Dishonesty and prejudice are two of the most toxic influences on society. Higdon is relying upon, and promoting, the idiotic idea that sexual orientation and gender identity are whimsical choices. That is a lie. It is, well, prejudice based upon a dishonest presumption.

His is a very lengthy jeremiad but I want to quote just one more passage from Higdon:

That is, perhaps, one of the more pressing and pervasive threats of the Equality Act: the freedom to think, to be offensive, to state publicly without equivocation or fear of retribution that transgenderism, as an example, is destructive. The editorial board of The Washington Post suggests that such views are permitted, but they must remain private—they cannot, for the sake of human dignity, have a place in the public square. Cancel culture devours dissent, as evidenced by Amazon’s removal of Ryan Anderson’s book against transgenderism, When Harry Became Sally. The Equality Act would not merely alter legal code. It would engender and nourish a burgeoning assault on any who publicly dissent from the new secular orthodoxy.

“Transgenderism” is comparable to “Christianism.” Cory D. Higdon is profoundly confused. Higdon is conflating what is socially unacceptable with what would be prohibited by law if and when the Equality Act goes into effect.

A “new secular orthodoxy” does not exist but Higdon needs to define his enemies. Polite society does not tolerate homophobia and transphobia because those prejudices are articles of ignorance.

Once one comes to terms with the overwhelming consensus of science, that sexuality is not a choice, it becomes increasingly difficult to be prejudiced. Moreover, those ancient chronicles say many — many — things that are not tolerated as society becomes better informed.

One of those things, for example, was the condoning of slavery. The Bible and so-called “natural law” were used to justify making human beings into property. Polite society does not accept slavers. That’s nothing new and it’s not part of some ambiguous philosophy or doctrine.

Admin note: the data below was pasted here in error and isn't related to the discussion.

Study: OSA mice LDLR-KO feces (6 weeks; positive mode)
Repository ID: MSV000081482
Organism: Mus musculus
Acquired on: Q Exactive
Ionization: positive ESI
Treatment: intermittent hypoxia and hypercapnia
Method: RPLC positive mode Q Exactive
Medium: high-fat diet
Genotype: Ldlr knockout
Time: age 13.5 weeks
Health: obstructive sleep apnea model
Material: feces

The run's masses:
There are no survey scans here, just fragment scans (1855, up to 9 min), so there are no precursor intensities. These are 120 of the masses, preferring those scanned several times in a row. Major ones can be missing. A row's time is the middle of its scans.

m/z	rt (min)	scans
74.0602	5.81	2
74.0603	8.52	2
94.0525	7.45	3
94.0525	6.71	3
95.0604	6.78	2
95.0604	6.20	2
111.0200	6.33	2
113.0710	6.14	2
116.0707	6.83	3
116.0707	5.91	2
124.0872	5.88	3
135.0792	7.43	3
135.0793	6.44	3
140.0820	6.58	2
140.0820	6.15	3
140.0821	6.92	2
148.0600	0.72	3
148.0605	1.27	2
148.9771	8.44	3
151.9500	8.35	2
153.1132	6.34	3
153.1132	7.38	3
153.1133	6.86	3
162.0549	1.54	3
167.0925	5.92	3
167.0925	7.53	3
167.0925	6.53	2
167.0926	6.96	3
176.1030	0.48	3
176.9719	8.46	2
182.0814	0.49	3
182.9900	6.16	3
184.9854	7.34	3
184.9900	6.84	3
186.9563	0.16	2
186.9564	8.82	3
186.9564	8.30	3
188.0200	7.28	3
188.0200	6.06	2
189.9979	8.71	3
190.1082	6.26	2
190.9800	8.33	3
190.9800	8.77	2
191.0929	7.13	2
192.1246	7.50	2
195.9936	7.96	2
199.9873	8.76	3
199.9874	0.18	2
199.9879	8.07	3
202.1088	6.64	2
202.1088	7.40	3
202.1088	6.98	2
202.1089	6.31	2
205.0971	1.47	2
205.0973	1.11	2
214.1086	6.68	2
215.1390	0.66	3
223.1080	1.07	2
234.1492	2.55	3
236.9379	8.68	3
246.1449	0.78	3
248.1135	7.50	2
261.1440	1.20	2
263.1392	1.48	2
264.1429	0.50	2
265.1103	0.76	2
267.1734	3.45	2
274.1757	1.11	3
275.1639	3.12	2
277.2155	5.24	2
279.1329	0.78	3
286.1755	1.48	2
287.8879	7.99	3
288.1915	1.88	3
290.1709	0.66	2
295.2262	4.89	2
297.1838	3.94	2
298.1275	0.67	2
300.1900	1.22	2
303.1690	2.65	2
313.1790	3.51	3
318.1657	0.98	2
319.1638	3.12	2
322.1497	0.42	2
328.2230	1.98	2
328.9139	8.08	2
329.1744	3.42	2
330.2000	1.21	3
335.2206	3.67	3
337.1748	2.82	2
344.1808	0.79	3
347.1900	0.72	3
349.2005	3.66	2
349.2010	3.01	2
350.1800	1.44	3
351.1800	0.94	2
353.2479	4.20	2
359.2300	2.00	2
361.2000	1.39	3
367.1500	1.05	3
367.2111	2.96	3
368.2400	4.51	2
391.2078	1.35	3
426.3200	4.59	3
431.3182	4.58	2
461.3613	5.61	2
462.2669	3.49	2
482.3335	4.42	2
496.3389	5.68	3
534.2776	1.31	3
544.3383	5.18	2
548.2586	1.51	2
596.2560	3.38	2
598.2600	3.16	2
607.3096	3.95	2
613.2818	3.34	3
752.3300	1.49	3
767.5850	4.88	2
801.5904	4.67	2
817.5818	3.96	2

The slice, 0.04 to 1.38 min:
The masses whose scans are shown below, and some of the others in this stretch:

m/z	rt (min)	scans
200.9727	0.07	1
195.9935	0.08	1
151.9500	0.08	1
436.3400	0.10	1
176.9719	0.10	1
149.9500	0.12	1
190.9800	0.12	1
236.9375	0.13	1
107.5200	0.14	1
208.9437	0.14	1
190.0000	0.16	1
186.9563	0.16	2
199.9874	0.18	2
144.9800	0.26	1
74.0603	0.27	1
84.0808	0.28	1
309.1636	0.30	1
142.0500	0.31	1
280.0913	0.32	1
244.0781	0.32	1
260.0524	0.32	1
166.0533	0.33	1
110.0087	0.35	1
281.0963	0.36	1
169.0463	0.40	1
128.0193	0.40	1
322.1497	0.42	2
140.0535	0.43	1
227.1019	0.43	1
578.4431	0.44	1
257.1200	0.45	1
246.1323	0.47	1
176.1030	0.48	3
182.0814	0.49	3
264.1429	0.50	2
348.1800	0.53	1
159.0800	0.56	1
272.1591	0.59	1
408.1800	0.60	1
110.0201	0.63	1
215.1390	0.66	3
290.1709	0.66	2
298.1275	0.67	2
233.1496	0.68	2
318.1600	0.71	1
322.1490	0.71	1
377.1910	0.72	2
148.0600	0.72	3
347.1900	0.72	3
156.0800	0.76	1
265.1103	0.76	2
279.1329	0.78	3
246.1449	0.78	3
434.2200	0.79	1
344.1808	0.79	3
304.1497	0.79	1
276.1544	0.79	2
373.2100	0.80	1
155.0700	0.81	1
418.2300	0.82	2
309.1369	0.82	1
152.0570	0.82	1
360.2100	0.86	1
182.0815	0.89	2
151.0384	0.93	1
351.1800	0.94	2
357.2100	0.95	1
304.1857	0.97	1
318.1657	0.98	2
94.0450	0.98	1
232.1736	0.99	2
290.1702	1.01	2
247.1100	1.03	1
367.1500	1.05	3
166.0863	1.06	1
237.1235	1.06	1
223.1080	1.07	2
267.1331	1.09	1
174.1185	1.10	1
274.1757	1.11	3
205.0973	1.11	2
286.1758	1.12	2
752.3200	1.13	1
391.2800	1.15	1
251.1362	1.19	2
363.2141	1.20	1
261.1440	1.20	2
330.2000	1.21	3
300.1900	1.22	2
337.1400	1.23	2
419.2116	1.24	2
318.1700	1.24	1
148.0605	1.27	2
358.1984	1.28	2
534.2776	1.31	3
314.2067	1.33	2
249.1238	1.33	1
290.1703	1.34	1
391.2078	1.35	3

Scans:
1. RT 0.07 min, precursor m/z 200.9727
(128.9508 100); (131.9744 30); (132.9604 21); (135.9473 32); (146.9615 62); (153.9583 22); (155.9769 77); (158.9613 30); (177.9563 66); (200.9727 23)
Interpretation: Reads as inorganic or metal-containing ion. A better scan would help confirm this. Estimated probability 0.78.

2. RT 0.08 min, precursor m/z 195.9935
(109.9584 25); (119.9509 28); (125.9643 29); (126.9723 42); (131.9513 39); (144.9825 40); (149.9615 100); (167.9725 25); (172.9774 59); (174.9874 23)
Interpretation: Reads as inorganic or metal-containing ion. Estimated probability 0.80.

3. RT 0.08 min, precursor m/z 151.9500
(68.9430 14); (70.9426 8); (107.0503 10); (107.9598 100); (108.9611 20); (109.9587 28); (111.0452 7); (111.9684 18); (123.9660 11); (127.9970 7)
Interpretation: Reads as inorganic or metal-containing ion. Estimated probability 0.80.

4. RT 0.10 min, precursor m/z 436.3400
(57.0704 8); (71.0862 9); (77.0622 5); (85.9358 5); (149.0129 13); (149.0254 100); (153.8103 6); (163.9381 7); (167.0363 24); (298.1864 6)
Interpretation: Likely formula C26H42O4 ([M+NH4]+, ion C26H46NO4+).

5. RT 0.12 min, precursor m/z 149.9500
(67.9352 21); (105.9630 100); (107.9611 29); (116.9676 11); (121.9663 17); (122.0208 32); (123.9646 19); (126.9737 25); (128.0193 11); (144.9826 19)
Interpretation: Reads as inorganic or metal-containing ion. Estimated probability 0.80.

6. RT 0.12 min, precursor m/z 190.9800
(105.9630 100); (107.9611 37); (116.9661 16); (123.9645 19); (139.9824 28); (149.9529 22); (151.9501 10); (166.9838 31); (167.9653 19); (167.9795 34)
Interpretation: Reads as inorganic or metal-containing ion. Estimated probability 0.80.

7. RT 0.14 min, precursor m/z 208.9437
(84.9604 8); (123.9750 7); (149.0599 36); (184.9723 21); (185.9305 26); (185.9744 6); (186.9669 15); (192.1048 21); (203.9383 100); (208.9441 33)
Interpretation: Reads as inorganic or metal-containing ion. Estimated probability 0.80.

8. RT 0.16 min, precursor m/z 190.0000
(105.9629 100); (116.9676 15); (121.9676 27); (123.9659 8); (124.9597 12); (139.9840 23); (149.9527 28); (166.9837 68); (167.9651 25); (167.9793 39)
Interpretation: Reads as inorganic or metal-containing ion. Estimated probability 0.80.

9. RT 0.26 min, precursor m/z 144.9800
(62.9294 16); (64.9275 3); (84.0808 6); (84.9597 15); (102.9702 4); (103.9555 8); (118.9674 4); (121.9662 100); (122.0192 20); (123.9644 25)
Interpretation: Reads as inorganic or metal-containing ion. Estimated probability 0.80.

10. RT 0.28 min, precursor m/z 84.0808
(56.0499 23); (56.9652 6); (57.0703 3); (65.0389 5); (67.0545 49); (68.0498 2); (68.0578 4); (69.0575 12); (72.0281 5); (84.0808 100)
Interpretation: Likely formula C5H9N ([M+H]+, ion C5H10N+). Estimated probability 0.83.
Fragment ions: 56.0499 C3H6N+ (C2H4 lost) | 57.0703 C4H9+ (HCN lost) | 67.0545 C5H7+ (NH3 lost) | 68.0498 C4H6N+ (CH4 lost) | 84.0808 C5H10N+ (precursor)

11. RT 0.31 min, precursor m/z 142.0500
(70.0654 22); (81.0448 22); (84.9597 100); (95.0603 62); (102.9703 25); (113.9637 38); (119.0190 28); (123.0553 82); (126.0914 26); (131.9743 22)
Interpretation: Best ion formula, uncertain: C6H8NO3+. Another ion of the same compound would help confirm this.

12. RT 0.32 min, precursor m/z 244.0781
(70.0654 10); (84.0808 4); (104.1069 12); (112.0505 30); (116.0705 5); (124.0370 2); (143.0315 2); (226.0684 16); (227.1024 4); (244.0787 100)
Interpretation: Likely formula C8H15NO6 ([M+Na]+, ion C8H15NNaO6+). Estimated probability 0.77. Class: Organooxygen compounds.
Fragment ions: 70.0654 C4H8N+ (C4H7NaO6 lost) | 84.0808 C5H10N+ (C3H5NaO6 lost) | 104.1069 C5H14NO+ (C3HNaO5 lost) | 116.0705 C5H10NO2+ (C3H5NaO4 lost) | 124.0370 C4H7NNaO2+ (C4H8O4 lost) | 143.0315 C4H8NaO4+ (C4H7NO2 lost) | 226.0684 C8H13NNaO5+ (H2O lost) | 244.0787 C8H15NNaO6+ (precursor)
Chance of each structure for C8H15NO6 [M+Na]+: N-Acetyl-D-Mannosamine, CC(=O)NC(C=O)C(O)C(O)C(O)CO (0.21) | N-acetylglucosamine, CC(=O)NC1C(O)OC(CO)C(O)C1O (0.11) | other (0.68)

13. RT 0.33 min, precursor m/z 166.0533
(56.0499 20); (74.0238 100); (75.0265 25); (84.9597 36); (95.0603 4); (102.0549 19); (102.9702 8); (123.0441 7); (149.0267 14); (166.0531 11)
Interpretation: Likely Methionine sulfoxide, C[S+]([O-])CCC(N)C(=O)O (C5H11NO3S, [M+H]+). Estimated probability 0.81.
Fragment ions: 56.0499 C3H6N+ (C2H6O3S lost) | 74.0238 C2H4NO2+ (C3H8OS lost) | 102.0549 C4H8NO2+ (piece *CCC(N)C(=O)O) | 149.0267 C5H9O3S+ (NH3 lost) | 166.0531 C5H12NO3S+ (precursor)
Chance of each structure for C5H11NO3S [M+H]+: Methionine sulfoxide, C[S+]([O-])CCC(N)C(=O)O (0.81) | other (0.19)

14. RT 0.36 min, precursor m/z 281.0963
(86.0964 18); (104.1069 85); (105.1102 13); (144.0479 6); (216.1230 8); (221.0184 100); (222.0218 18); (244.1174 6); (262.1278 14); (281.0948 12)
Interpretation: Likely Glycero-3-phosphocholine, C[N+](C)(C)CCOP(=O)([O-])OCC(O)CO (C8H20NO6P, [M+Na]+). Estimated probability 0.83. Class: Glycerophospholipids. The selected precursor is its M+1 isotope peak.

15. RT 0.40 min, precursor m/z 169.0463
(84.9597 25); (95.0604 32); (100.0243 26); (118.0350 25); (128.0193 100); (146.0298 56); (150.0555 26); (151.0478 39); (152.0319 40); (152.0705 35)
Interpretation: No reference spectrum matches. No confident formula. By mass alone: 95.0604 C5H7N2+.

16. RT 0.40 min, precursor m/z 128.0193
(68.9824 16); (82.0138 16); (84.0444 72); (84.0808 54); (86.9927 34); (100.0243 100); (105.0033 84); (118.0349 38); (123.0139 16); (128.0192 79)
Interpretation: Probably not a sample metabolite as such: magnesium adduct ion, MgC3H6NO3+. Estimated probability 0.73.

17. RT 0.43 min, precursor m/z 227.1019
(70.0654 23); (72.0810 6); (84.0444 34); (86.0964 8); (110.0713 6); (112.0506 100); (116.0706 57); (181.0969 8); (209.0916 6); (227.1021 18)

As for Mr. Anderson, the simple fact is that Ryan T. Anderson is demonstrably wrong about transgender people and the treatment of gender dysphoria. Anderson promotes bigotry with bullshit. Amazon chose not to be complicit.

It is patently obvious that Anderson was defending the teachings of the Catholic Church. He attempts to defy medical science with twisted logic and selective observation. Anderson is not a victim — Anderson is a victimizer!

Mr. Higdon requires nearly 3,000 words and nearly 18,000 characters in an attempt to defend himself from due criticism. His diatribe includes a substantial — yet largely irrelevant — history of conformity and nonconformity.

I have always stated that I learn the most from people with whom I disagree. That is dependent upon only one thing: Intellectual honesty. I can learn nothing from Cory D. Higdon beyond the nature of prejudice based upon religious literalism.

Higdon does not seem to realize that he has every right to disapprove of others. Yet, expressing disapproval is not a religious duty. Some means of expressing disapproval (like refusing service) are unacceptable in a civil society. You will recall that the title of Higdon’s diatribe presumes that he is civil and that LGBTQ people are uncivil. Seriously?

I often wonder what these people would do if they have an LGBTQ child. My wonderment invariably changes to something that scares the shit out of me to contemplate.